2011 Ngaio Marsh Award Winner Accepts the Award
Paddy Richardson, Neil Cross, Paul Cleave and Alix Bosco, all excellent writers whose styles differ widely, were nominated. Paul Cleave won for his novel Shotgun Men. And he showed up to accept the second annual award. Last year, in a plot twist Ngaio Marsh might have employed and enjoyed, Alix Bosco won for Cut & Run. But Alix Bosco is a pseudonym and the winning author did not appear.
A week before the award ceremony on 21 August of this year, Greg McGee announced that he uses the pseudonym Alix Bosco and that he would appear to support the other authors and the awarding of the prize. In a series of interviews he explained that he wanted the character he created, a female investigator to be evaluated by readers and critics as the creation of an unknown writer. He described his reputation, based in part on his personal history — a rugby player who wrote a play about rugby, “ as a bloke who writes about blokes” He noted that prepublication readers who knew he was the author found the character not credible but, readers unaware of the author’s identity found the character engaging. McGee said he had to argue with his agent and publisher to publish the book without using his name. He noted that historically women authors have had to use male pen names to get published.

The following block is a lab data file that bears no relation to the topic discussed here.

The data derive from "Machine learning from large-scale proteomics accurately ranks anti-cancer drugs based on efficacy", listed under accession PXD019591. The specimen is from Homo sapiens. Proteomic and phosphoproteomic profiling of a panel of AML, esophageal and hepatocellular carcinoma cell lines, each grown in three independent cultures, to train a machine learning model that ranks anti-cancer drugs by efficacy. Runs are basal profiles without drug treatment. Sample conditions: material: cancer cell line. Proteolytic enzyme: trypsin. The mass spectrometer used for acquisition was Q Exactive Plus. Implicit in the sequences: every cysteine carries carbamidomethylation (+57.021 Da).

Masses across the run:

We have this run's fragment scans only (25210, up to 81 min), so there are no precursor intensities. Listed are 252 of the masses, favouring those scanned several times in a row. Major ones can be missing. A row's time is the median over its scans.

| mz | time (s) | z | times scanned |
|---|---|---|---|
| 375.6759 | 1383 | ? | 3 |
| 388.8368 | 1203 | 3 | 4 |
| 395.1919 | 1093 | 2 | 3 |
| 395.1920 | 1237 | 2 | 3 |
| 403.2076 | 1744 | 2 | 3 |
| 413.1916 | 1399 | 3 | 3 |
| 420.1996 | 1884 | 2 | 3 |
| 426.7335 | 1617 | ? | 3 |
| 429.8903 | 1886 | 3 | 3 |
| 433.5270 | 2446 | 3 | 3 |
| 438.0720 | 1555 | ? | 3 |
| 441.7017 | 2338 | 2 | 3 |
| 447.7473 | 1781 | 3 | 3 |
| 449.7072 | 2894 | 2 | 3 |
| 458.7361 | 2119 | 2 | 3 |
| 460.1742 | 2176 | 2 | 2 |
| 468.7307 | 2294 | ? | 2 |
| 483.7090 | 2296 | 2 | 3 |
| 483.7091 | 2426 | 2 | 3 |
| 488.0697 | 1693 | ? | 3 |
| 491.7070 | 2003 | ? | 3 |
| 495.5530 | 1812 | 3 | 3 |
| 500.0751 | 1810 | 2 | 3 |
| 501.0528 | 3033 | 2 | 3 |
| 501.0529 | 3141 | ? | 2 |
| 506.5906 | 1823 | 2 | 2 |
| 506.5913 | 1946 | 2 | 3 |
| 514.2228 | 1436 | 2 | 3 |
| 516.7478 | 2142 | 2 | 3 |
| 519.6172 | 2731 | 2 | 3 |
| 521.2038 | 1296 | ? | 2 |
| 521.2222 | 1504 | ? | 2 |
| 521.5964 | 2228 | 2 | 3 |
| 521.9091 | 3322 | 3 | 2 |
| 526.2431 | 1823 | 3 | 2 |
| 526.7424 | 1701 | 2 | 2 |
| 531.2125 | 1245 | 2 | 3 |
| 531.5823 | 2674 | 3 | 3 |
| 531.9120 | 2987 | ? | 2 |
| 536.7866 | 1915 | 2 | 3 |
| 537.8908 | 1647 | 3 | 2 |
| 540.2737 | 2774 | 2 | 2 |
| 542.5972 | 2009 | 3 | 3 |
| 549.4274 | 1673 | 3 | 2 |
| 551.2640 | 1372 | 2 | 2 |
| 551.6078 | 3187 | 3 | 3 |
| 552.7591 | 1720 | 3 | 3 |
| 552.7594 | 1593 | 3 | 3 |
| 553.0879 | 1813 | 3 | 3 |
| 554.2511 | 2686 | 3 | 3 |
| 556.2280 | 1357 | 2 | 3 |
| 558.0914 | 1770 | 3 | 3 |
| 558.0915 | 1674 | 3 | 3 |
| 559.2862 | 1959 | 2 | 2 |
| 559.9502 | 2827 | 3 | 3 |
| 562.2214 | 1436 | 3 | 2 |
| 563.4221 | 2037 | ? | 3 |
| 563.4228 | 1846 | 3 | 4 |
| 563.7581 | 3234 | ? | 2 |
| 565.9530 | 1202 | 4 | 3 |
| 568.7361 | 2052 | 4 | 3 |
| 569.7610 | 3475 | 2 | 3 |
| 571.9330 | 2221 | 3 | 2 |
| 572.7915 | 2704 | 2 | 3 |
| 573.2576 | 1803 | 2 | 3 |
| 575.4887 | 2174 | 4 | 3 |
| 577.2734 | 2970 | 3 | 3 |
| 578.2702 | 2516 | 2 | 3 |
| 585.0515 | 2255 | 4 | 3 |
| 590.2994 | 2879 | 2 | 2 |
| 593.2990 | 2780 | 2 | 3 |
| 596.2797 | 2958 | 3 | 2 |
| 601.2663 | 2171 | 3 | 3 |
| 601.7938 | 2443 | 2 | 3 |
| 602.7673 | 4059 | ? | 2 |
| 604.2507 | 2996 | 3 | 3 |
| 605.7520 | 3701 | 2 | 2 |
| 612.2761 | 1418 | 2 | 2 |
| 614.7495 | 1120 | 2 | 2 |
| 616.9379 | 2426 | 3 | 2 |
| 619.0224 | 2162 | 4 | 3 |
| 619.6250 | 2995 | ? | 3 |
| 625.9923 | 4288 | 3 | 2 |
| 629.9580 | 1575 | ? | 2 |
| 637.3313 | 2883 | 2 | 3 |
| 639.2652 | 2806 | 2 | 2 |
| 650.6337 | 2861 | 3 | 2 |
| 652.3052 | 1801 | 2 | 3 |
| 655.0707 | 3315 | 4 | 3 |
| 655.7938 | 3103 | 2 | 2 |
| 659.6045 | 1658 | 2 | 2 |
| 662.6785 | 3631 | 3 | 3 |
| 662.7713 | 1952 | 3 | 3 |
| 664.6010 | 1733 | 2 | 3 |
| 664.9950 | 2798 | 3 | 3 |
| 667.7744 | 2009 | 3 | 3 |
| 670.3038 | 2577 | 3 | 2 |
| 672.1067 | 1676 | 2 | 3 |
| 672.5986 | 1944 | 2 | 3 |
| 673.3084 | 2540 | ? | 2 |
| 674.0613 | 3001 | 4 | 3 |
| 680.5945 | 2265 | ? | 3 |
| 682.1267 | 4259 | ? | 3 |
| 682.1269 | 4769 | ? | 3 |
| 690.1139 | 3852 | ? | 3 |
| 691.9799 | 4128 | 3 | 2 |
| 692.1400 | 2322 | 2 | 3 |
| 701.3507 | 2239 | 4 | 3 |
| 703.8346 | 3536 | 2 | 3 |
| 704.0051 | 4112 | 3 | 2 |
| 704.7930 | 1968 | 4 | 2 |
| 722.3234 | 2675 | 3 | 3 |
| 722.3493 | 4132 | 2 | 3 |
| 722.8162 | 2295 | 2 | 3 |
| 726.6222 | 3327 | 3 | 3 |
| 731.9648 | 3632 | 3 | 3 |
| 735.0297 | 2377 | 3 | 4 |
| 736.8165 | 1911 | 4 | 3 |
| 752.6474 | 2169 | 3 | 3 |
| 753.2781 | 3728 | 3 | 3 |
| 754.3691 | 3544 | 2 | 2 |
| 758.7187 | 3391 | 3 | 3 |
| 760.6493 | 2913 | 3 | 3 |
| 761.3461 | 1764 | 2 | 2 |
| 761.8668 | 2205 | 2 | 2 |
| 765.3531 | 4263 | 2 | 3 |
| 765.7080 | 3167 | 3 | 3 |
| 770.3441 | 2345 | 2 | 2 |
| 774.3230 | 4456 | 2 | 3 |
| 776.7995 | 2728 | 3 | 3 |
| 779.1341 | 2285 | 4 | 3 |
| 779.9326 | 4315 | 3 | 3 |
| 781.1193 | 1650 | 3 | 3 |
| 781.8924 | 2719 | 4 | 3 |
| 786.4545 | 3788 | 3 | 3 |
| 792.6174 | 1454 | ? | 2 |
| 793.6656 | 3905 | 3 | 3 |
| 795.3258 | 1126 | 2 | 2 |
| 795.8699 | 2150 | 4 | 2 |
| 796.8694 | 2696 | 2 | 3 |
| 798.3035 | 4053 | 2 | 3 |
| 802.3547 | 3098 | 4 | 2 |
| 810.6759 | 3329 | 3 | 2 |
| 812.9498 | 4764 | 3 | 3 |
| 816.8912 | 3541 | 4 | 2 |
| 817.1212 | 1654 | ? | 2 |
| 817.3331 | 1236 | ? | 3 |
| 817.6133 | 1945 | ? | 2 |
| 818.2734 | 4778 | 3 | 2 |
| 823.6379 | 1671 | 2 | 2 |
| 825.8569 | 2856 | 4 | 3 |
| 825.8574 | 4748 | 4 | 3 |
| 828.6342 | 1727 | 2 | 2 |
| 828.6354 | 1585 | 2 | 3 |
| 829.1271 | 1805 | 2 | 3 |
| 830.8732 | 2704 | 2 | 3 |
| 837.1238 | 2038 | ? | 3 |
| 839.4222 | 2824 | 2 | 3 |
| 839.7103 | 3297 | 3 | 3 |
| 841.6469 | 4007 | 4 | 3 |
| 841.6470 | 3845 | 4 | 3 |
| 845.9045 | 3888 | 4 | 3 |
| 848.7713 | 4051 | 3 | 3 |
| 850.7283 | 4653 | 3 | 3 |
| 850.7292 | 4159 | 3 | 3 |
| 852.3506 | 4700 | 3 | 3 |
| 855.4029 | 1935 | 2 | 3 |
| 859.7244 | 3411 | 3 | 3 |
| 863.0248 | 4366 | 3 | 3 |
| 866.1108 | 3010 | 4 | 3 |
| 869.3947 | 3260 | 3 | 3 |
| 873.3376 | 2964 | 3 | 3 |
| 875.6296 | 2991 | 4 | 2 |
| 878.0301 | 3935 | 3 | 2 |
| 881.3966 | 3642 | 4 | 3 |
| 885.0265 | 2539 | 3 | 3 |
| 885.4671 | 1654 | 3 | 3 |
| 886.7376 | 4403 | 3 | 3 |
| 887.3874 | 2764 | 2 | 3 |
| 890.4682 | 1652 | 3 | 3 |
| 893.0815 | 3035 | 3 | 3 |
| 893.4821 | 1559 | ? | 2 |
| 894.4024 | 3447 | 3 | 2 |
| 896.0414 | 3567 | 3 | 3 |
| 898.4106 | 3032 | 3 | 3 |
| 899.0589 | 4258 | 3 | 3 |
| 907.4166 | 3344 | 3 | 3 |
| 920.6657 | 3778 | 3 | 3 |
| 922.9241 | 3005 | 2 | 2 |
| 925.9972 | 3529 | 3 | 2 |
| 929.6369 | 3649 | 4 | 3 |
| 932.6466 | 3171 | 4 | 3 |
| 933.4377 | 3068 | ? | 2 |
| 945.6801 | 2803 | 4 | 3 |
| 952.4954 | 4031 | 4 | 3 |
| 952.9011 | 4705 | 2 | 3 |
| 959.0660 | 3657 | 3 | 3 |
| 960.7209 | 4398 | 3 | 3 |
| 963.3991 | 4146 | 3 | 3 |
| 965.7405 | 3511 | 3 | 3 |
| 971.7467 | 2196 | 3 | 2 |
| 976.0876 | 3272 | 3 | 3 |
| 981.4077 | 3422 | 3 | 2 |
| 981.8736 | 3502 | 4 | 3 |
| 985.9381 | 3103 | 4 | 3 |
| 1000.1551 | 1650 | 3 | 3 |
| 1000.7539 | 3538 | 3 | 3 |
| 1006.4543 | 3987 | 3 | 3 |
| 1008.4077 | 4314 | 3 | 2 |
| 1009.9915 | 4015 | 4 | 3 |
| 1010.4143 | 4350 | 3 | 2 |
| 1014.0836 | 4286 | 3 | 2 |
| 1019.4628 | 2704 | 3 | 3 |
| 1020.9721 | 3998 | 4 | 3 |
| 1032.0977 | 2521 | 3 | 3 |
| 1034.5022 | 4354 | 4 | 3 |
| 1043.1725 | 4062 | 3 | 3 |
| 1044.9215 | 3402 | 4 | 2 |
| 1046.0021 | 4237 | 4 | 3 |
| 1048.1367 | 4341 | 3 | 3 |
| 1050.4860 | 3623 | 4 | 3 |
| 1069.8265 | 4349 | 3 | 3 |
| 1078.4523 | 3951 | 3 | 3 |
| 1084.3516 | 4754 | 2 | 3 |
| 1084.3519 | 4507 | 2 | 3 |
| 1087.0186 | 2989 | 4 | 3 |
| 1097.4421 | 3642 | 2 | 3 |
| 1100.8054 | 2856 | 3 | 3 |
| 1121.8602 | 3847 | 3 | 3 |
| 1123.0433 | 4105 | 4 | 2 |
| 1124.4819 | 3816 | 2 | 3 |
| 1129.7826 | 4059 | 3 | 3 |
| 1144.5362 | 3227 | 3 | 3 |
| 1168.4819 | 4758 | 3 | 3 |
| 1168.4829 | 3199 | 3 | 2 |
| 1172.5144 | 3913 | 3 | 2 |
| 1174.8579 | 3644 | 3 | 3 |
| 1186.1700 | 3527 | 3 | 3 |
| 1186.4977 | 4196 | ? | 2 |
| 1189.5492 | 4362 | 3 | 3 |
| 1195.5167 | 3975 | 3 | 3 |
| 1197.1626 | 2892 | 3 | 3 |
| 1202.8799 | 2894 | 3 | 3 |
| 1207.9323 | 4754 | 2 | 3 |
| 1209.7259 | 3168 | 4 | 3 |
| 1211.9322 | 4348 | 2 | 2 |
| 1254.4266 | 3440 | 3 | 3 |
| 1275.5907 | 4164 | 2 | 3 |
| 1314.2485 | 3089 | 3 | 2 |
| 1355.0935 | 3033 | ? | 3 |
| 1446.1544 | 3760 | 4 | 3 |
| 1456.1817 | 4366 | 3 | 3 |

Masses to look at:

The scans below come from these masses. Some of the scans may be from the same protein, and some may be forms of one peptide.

Best-selling and prolific author Tess Gerritsen and award-winning author John Hart began the ceremony by speaking and answering questions about their work. They were warm informative and funny.
Tess Gerritsen and John Hart
The nominees also spoke about their work and took questions from the audience. One topic that was repeatedly asked about was if the writers would use events from the latest major earthquake, the greatest natural disaster in New Zealand’s history, in their writing. Paul Cleave sets his novels in Christchurch, site of the disaster.
The authors as a group suggested the events were too recent and emotions were still very raw. Each author said they would not write about the earthquake any tme soon. With so many people as direct witnesses, any error in detail would be immediately noted. They also agreed about the importance of literature was a way for a nation to mourn and to process terrible events like wars and disasters.
I would be remiss if I did not praise the organizers of the event who were determined to have the awards in the sad, wounded city of Christchurch. I cannot imagine the hurdles and persistence it must have taken to find a place, coordinate scheduling, overcome the uncertainties, and actually hold the ceremony. Kudos for a truly outstanding event.